Shakespeare in Love, the Oscar-winning 1998 movie starring Gwyneth Paltrow and Joseph Fiennes, has become quite the popular stage play at Shakespeare theaters around the United States.
No less than four of the Folger’s theater partners are performing it in 2017: Oregon Shakespeare Festival (Feb 18-Oct 29), Chicago Shakespeare Theater (Apr 15-Jun 18), Utah Shakespeare Festival (Jun 30-Sep 8), and Shakespeare Theatre of New Jersey (Oct 11-Nov 12).
Based on the screenplay by Marc Norman and Tom Stoppard, and adapted for the stage by Lee Hall, Shakespeare in Love gives us the imagined romance of Will Shakespeare and Viola de Lesseps, the woman who helps him overcome writer’s block to pen one of his most famous plays, Romeo and Juliet. It’s a comedy, but one with a tragic end, as the lovers are forced to part.
“As the authors imagine his character, Shakespeare is so self-absorbed that, without Viola and their relationship, he would never have left a legacy,” says Rachel Rockwell, who directs the Chicago production. “Will thought he was writing for himself, but Viola shows him that he is writing for the world. It goes beyond ego and becomes instead about creating a work of art that transcends history.”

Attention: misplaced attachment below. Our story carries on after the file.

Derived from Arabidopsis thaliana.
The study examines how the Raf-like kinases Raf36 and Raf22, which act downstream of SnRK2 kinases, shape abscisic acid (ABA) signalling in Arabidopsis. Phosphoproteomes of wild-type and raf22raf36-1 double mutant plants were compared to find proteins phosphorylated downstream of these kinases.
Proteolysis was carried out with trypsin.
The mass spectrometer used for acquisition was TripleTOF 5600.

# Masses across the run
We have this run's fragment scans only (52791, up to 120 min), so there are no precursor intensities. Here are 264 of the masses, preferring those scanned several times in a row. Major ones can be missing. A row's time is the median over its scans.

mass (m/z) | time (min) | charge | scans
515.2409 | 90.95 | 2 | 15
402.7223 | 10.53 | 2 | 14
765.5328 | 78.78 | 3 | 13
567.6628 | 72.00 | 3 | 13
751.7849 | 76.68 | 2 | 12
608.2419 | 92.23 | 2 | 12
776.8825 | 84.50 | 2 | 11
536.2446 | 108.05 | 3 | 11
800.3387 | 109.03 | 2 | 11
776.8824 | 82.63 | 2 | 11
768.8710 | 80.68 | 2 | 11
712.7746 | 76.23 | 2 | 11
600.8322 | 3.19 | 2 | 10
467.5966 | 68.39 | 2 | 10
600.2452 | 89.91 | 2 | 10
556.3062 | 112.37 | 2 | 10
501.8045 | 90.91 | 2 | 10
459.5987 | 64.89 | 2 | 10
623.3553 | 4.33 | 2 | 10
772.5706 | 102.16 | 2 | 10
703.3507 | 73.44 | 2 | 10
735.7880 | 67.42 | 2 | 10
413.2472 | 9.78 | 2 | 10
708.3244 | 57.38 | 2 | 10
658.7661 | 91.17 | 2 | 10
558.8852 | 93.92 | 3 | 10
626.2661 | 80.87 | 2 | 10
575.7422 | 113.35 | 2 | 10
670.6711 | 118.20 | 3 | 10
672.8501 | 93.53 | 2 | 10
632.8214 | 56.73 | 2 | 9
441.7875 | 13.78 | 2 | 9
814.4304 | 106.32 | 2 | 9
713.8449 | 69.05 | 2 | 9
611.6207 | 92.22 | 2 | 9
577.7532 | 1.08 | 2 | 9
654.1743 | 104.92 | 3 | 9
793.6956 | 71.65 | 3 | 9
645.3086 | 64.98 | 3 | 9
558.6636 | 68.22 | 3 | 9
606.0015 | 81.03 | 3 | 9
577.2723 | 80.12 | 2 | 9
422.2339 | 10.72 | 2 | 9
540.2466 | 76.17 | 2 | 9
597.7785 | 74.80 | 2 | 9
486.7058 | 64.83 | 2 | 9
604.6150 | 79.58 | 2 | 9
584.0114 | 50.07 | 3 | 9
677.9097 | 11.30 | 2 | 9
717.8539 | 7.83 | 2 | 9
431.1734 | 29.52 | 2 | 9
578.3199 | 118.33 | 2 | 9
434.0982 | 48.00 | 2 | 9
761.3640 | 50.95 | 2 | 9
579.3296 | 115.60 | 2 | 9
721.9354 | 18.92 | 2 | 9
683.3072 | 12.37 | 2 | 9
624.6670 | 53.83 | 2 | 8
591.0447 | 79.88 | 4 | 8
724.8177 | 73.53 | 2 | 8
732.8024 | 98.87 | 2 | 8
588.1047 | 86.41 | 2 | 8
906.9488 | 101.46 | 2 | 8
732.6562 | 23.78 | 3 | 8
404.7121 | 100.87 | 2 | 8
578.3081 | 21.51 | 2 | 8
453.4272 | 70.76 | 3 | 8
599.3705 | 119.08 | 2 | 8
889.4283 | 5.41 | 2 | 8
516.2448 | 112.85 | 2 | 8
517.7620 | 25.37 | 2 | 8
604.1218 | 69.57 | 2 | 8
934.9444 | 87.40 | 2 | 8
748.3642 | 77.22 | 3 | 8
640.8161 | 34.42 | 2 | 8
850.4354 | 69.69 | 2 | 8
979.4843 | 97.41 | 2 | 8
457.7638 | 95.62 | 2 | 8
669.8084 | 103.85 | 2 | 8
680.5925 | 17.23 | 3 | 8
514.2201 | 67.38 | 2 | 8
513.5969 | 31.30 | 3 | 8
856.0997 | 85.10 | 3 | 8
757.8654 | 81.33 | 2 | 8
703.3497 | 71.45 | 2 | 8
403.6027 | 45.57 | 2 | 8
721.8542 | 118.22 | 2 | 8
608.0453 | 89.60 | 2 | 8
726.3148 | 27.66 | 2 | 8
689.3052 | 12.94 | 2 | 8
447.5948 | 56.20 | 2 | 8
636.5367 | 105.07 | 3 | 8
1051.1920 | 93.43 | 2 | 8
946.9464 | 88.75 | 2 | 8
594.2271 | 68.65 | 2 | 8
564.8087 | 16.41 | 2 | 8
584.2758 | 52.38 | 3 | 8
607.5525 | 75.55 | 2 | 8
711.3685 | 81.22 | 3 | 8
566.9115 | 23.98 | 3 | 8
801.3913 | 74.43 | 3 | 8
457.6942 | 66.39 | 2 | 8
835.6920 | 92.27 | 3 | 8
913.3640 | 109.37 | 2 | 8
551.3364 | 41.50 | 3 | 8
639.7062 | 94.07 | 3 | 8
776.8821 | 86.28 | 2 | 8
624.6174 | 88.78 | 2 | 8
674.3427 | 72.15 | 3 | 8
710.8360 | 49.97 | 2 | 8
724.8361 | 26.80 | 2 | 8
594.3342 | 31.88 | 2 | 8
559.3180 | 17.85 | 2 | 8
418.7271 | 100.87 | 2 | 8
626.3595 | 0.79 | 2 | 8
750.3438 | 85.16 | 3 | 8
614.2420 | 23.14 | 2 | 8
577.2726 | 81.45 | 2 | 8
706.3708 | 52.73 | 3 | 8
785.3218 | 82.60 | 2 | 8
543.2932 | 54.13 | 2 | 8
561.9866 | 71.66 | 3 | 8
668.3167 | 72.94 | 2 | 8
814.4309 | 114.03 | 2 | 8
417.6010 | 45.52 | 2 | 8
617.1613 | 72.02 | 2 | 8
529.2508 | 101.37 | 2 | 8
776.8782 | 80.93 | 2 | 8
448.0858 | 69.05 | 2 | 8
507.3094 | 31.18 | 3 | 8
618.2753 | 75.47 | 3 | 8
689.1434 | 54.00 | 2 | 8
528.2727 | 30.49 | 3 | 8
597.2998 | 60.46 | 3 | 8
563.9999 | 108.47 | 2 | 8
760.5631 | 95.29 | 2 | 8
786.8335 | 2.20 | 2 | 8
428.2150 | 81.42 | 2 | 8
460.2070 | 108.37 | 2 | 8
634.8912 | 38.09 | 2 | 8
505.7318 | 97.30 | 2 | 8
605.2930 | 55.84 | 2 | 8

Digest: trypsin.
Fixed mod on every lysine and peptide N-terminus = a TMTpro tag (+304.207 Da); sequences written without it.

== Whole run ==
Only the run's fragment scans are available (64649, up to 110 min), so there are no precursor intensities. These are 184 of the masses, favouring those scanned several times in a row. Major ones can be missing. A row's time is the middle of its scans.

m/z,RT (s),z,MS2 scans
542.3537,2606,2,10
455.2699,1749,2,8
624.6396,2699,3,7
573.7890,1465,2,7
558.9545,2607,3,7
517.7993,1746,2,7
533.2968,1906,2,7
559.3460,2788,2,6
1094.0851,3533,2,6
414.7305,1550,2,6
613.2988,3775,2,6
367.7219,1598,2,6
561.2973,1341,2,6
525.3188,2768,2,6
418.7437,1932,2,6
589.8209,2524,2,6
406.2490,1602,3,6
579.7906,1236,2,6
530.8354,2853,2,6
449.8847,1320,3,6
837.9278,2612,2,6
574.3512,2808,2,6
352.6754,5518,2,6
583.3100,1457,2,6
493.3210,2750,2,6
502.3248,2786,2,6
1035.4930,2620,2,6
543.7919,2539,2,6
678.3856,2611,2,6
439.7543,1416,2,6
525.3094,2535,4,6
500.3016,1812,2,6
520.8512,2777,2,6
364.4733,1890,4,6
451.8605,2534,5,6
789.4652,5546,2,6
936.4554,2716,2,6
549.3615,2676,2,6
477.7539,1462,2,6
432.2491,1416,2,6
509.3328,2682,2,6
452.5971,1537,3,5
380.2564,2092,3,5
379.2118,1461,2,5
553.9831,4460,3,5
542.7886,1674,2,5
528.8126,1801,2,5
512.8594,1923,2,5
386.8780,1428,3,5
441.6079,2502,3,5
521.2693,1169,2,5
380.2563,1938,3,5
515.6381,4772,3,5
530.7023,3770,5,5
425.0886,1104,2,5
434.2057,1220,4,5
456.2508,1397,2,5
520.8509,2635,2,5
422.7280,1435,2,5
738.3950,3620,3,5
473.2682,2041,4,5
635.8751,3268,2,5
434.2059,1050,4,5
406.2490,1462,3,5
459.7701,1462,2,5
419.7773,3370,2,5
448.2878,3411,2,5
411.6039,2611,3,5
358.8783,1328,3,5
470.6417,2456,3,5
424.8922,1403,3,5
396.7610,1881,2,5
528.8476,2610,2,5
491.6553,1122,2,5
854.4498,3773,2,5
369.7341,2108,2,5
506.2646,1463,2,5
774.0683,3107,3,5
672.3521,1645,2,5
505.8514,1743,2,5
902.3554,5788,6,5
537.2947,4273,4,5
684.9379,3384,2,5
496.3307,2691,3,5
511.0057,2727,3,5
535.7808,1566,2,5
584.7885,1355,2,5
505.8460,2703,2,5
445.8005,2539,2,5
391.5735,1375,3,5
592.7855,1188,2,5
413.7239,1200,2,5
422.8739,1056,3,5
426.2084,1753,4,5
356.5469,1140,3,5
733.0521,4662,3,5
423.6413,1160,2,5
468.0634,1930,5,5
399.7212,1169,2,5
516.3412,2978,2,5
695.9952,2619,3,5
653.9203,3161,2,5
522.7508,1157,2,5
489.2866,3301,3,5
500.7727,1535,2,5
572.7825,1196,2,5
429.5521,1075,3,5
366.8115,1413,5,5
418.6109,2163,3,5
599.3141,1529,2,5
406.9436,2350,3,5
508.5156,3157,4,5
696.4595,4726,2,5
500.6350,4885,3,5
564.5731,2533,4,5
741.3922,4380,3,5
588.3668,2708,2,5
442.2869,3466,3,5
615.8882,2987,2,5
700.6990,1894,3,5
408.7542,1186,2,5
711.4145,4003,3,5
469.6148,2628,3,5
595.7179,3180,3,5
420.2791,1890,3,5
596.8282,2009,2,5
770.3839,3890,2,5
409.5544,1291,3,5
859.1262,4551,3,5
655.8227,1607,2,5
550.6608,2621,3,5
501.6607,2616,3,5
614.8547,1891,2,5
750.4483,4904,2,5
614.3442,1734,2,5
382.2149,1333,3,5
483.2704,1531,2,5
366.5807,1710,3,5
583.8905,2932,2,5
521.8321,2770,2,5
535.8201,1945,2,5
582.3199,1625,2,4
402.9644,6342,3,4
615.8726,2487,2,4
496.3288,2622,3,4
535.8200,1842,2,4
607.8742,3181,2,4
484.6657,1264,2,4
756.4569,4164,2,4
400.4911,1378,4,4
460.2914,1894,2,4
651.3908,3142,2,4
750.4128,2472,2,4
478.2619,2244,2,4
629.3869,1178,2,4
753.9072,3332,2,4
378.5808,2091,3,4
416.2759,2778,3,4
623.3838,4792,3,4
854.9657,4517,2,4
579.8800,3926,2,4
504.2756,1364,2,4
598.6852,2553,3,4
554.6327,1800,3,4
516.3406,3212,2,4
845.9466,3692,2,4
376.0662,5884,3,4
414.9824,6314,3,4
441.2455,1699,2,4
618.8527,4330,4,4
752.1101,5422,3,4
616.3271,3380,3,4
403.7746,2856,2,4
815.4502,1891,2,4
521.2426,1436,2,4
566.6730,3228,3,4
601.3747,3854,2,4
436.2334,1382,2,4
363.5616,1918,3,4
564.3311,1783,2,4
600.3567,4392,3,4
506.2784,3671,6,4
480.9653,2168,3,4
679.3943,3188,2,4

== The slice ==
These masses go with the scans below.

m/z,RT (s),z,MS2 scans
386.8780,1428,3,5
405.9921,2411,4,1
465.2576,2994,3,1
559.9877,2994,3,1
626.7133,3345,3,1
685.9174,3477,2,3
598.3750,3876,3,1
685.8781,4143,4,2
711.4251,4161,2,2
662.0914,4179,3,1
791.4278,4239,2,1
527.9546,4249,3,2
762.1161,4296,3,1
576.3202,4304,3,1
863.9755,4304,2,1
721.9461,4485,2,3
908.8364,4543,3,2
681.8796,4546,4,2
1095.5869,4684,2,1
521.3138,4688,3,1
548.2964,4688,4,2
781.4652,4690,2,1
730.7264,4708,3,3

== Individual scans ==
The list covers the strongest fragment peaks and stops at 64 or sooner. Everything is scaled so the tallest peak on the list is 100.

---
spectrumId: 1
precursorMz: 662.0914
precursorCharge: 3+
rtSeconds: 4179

In Shakespeare and Love, Viola inspires Will to write Romeo and Juliet, and they perform in it together. Utah Shakespeare Festival takes that theatrical parallel to a new level this summer.
Audience members there may notice that the actress playing Viola, Betsy Mugavero, appears onstage a different night (in a different play) as Juliet. In fact, there is significant overlap in the cast for Utah’s production of Shakespeare in Love, which begins June 30, and its production of Romeo and Juliet, which begins July 1. Playing in repertory, the two productions also share scenery and the same open-air venue, the Engelstad Shakespeare Theatre, which opened last summer.
At Oregon Shakespeare Festival, the young Will is played by a young Bill (William DeMeritt) with black and Jewish parentage.
“Bill’s casting is a fun comment on all of the mystery surrounding Shakespeare,” says dramaturg Martine Kei Green-Rogers in OSF’s Prologue magazine. “We know so much, yet so little about the historical Shakespeare, and to cast an actor with a mixed-race background in this role nods to that mystery. In addition, I think one of the things that lovers of Shakespeare like to tout is that Shakespeare is universal. To have an actor with a background like Bill’s in this role emphasizes that idea—Shakespeare is for all, and his language has the power to represent all.”